How I Realized I Was a Bully
When I was a teenager I was very angry. I hated school and dropped out when I was 16. But between the ages of 11 and 16, in Vermont and upstate New York, I did a lot of fighting. I fought bullies, but I also DID some bullying.
I find myself thinking about the several kids I hurt, these days, wondering if there could be a way I apologize to them and make amends. It's hard especially because I don't know any of their names any more.
I remember this one kid who was small for his age (we were all 12) and bad at fighting. And I was with a group of boys taunting him. We pushed him too far and he attacked me. This was not a problem because he was easy to tackle and I was sitting on him in moments. But he wouldn't admit defeat. I got bored waiting and let him up. He just came at me again. So I knocked him down again. This went up for a few rounds.
This kid wasn't following the rules. He wouldn't stop. Since we were all kids and this was Vermont in 1978, nobody was going to do anything really violent and dangerous. That means the only ultimate way out when someone won't quit is to leave the field of battle. So I did. I ran away from him toward the gym lockers. The smaller kid chased me! In the lockers he came at me again, wildly swinging his fists, crying and screaming. Smashing into the lockers and bruising himself.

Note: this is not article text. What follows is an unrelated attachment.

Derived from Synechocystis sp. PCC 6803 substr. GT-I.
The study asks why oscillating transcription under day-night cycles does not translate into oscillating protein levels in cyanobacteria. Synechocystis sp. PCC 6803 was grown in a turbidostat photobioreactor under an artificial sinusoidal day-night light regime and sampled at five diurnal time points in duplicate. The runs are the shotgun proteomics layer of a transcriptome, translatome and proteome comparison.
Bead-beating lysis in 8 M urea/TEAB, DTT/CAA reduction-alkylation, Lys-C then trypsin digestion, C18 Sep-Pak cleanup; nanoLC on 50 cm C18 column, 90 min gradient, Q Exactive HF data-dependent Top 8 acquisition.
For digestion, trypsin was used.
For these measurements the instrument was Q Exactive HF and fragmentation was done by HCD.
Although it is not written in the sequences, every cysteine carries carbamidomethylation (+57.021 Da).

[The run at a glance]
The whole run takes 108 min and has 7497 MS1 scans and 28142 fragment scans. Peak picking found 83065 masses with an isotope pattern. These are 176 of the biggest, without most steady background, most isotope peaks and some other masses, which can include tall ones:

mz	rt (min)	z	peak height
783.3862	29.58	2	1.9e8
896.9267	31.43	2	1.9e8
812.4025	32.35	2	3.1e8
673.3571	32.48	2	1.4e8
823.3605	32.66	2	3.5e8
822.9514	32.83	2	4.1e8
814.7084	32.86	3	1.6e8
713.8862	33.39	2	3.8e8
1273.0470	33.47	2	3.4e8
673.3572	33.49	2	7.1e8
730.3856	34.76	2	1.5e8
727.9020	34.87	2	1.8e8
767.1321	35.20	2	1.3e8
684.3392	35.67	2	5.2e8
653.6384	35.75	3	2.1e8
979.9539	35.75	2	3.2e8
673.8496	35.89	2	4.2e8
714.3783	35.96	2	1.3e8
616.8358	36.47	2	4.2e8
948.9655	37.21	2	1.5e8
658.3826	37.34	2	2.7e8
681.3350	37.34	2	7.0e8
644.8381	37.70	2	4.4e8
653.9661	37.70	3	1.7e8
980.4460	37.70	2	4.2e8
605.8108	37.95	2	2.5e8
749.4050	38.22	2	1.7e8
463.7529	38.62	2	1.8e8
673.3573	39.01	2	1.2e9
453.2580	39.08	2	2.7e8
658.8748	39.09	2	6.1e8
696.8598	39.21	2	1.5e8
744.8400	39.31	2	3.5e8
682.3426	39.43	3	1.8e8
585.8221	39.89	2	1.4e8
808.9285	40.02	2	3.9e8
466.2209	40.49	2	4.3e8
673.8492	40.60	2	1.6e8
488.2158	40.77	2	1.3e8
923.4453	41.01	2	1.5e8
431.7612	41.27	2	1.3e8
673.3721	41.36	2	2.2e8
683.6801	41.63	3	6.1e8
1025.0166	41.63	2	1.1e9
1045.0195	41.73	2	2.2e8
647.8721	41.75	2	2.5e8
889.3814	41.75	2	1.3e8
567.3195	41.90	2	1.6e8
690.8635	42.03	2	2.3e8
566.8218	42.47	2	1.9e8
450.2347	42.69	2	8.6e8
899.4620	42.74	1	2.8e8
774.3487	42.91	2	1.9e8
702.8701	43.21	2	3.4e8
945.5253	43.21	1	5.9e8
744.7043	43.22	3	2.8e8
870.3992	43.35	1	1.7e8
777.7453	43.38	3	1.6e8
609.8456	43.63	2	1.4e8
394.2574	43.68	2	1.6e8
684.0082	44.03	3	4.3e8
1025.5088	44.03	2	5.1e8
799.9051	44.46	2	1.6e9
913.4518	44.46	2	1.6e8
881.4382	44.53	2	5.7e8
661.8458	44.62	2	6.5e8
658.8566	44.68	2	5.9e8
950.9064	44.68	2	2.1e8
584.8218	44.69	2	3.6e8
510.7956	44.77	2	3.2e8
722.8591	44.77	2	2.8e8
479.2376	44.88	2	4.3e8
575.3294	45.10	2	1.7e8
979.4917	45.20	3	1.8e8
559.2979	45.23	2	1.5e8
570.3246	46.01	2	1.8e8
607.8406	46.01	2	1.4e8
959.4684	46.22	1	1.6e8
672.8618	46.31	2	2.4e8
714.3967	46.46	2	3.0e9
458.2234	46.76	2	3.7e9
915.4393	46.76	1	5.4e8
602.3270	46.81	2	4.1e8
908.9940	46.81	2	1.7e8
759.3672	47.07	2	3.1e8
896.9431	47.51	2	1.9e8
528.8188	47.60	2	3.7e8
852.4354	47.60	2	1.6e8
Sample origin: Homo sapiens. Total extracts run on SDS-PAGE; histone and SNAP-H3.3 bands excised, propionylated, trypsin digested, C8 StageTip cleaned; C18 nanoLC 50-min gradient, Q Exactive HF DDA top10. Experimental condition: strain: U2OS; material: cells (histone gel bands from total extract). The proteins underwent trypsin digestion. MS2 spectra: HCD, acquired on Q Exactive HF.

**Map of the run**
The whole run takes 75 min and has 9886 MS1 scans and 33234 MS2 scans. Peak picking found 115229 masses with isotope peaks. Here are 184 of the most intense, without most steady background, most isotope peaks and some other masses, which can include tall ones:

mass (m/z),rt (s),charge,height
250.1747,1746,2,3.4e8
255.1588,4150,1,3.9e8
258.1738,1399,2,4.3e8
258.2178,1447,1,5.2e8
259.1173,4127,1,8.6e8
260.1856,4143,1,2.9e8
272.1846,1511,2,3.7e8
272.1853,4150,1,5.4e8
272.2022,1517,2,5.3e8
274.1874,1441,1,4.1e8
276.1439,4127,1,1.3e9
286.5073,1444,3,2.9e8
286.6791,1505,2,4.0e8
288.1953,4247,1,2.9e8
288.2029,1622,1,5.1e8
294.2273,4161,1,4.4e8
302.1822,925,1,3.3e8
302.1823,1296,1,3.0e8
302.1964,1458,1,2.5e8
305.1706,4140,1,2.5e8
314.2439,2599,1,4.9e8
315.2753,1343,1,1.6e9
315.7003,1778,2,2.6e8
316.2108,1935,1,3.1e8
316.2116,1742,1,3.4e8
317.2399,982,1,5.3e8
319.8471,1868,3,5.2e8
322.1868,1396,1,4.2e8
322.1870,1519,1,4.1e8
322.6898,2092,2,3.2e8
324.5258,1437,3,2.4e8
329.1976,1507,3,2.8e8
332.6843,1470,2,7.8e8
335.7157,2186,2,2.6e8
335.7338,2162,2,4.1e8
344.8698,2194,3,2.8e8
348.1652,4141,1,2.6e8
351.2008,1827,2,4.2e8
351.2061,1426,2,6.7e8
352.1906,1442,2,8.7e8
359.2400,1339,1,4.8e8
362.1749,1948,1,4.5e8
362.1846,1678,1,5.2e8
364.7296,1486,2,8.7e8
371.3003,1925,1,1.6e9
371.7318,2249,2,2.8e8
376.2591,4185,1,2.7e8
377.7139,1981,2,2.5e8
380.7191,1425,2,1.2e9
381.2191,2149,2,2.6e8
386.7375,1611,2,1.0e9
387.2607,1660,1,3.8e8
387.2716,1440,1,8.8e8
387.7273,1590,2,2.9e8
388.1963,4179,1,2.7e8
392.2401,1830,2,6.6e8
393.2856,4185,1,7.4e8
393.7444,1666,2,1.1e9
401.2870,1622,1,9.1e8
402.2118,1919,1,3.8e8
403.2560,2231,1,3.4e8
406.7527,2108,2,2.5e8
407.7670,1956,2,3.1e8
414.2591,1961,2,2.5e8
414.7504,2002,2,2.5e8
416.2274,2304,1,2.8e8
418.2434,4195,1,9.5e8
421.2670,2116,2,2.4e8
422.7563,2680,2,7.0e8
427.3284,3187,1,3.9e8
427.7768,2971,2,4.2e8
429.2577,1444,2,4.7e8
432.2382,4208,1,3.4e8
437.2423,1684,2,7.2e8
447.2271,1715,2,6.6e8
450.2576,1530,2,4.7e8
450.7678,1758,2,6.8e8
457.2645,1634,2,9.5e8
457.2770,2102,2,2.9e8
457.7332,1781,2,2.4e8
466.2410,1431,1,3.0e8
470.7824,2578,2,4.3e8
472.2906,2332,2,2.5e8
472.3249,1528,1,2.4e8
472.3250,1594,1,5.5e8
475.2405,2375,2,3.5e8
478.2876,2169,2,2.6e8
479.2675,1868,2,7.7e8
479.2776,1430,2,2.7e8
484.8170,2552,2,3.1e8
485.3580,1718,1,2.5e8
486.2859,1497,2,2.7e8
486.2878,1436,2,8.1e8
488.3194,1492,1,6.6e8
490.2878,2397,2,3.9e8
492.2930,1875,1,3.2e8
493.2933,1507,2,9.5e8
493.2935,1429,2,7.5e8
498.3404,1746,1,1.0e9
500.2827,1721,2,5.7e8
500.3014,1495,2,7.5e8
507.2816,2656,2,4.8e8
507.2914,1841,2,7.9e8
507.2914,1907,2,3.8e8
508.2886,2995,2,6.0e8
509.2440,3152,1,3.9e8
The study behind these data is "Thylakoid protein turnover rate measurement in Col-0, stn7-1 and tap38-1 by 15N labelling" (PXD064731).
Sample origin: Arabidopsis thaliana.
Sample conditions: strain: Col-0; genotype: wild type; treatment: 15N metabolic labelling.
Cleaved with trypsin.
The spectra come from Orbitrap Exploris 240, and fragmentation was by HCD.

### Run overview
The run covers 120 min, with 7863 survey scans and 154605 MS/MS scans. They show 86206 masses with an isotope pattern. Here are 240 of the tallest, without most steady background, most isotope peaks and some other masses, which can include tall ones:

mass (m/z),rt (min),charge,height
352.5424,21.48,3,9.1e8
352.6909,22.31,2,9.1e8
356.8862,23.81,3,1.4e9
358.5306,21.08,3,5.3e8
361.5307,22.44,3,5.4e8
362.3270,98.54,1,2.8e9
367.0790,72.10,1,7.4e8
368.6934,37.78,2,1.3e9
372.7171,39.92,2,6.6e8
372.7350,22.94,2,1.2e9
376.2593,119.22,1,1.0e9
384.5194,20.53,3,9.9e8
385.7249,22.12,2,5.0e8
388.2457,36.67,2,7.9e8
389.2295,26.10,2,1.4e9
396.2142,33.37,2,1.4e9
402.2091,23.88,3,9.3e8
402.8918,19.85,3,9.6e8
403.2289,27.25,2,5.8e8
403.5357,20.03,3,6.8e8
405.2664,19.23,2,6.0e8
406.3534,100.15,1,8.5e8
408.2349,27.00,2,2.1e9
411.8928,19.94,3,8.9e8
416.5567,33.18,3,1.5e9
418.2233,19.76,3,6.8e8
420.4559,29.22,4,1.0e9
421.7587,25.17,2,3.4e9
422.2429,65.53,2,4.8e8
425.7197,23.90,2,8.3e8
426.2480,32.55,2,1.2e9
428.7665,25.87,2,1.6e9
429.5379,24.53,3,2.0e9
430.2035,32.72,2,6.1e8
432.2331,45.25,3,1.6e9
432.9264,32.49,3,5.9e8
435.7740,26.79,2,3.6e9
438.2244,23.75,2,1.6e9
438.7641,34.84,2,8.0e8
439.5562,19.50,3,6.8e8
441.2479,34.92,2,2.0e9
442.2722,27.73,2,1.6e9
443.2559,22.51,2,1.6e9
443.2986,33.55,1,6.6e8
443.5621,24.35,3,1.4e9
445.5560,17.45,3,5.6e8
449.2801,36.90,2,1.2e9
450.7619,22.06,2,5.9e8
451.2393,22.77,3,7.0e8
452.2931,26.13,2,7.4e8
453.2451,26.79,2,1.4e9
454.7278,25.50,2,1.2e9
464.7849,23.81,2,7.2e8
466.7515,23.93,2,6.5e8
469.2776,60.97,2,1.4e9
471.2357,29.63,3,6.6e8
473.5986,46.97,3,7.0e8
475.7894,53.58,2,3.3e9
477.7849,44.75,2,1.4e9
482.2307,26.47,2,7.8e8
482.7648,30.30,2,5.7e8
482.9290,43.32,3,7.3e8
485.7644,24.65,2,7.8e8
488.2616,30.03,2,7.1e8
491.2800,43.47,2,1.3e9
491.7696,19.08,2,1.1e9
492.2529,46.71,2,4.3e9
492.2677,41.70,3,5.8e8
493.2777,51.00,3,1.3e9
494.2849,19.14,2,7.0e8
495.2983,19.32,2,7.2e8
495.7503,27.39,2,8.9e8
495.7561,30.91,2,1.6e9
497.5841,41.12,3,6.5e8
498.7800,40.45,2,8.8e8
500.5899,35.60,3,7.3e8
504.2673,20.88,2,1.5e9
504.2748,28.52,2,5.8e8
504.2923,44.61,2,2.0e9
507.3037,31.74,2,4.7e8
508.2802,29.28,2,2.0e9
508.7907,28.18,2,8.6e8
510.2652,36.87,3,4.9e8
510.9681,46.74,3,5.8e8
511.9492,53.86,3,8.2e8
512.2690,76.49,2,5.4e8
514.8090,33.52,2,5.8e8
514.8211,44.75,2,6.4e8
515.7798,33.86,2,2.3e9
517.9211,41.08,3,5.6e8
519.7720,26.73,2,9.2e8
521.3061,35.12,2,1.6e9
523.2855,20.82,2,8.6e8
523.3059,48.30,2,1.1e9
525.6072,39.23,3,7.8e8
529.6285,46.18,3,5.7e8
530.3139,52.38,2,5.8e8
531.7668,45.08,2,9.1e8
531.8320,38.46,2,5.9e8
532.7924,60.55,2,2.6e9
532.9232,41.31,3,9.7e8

So in that moment, the boys in my group, who had followed us in there, realized we were in the presence of someone with a lion heart. We had encountered a Hero. I seem to remember we apologized to him or said something to him to get him to calm down. I don't remember exactly how it ended.
I remember that we never made trouble for him again.
But also it taught me that I didn't like being a bully. I wanted to be the guy who stood up to evil even when its hopeless, yet there I was being the evil. That kid also taught me that merely by striving, not necessarily by winning or even being competent, you can recruit people to your side and your cause.
I wish I knew who he was, so I could tell him that I think of him often, and assure him that his choices that day gave him a very long-lasting sort of victory.
This event happened at Harwood Union High School, in Vermont, in 1978. We were in 7th grade.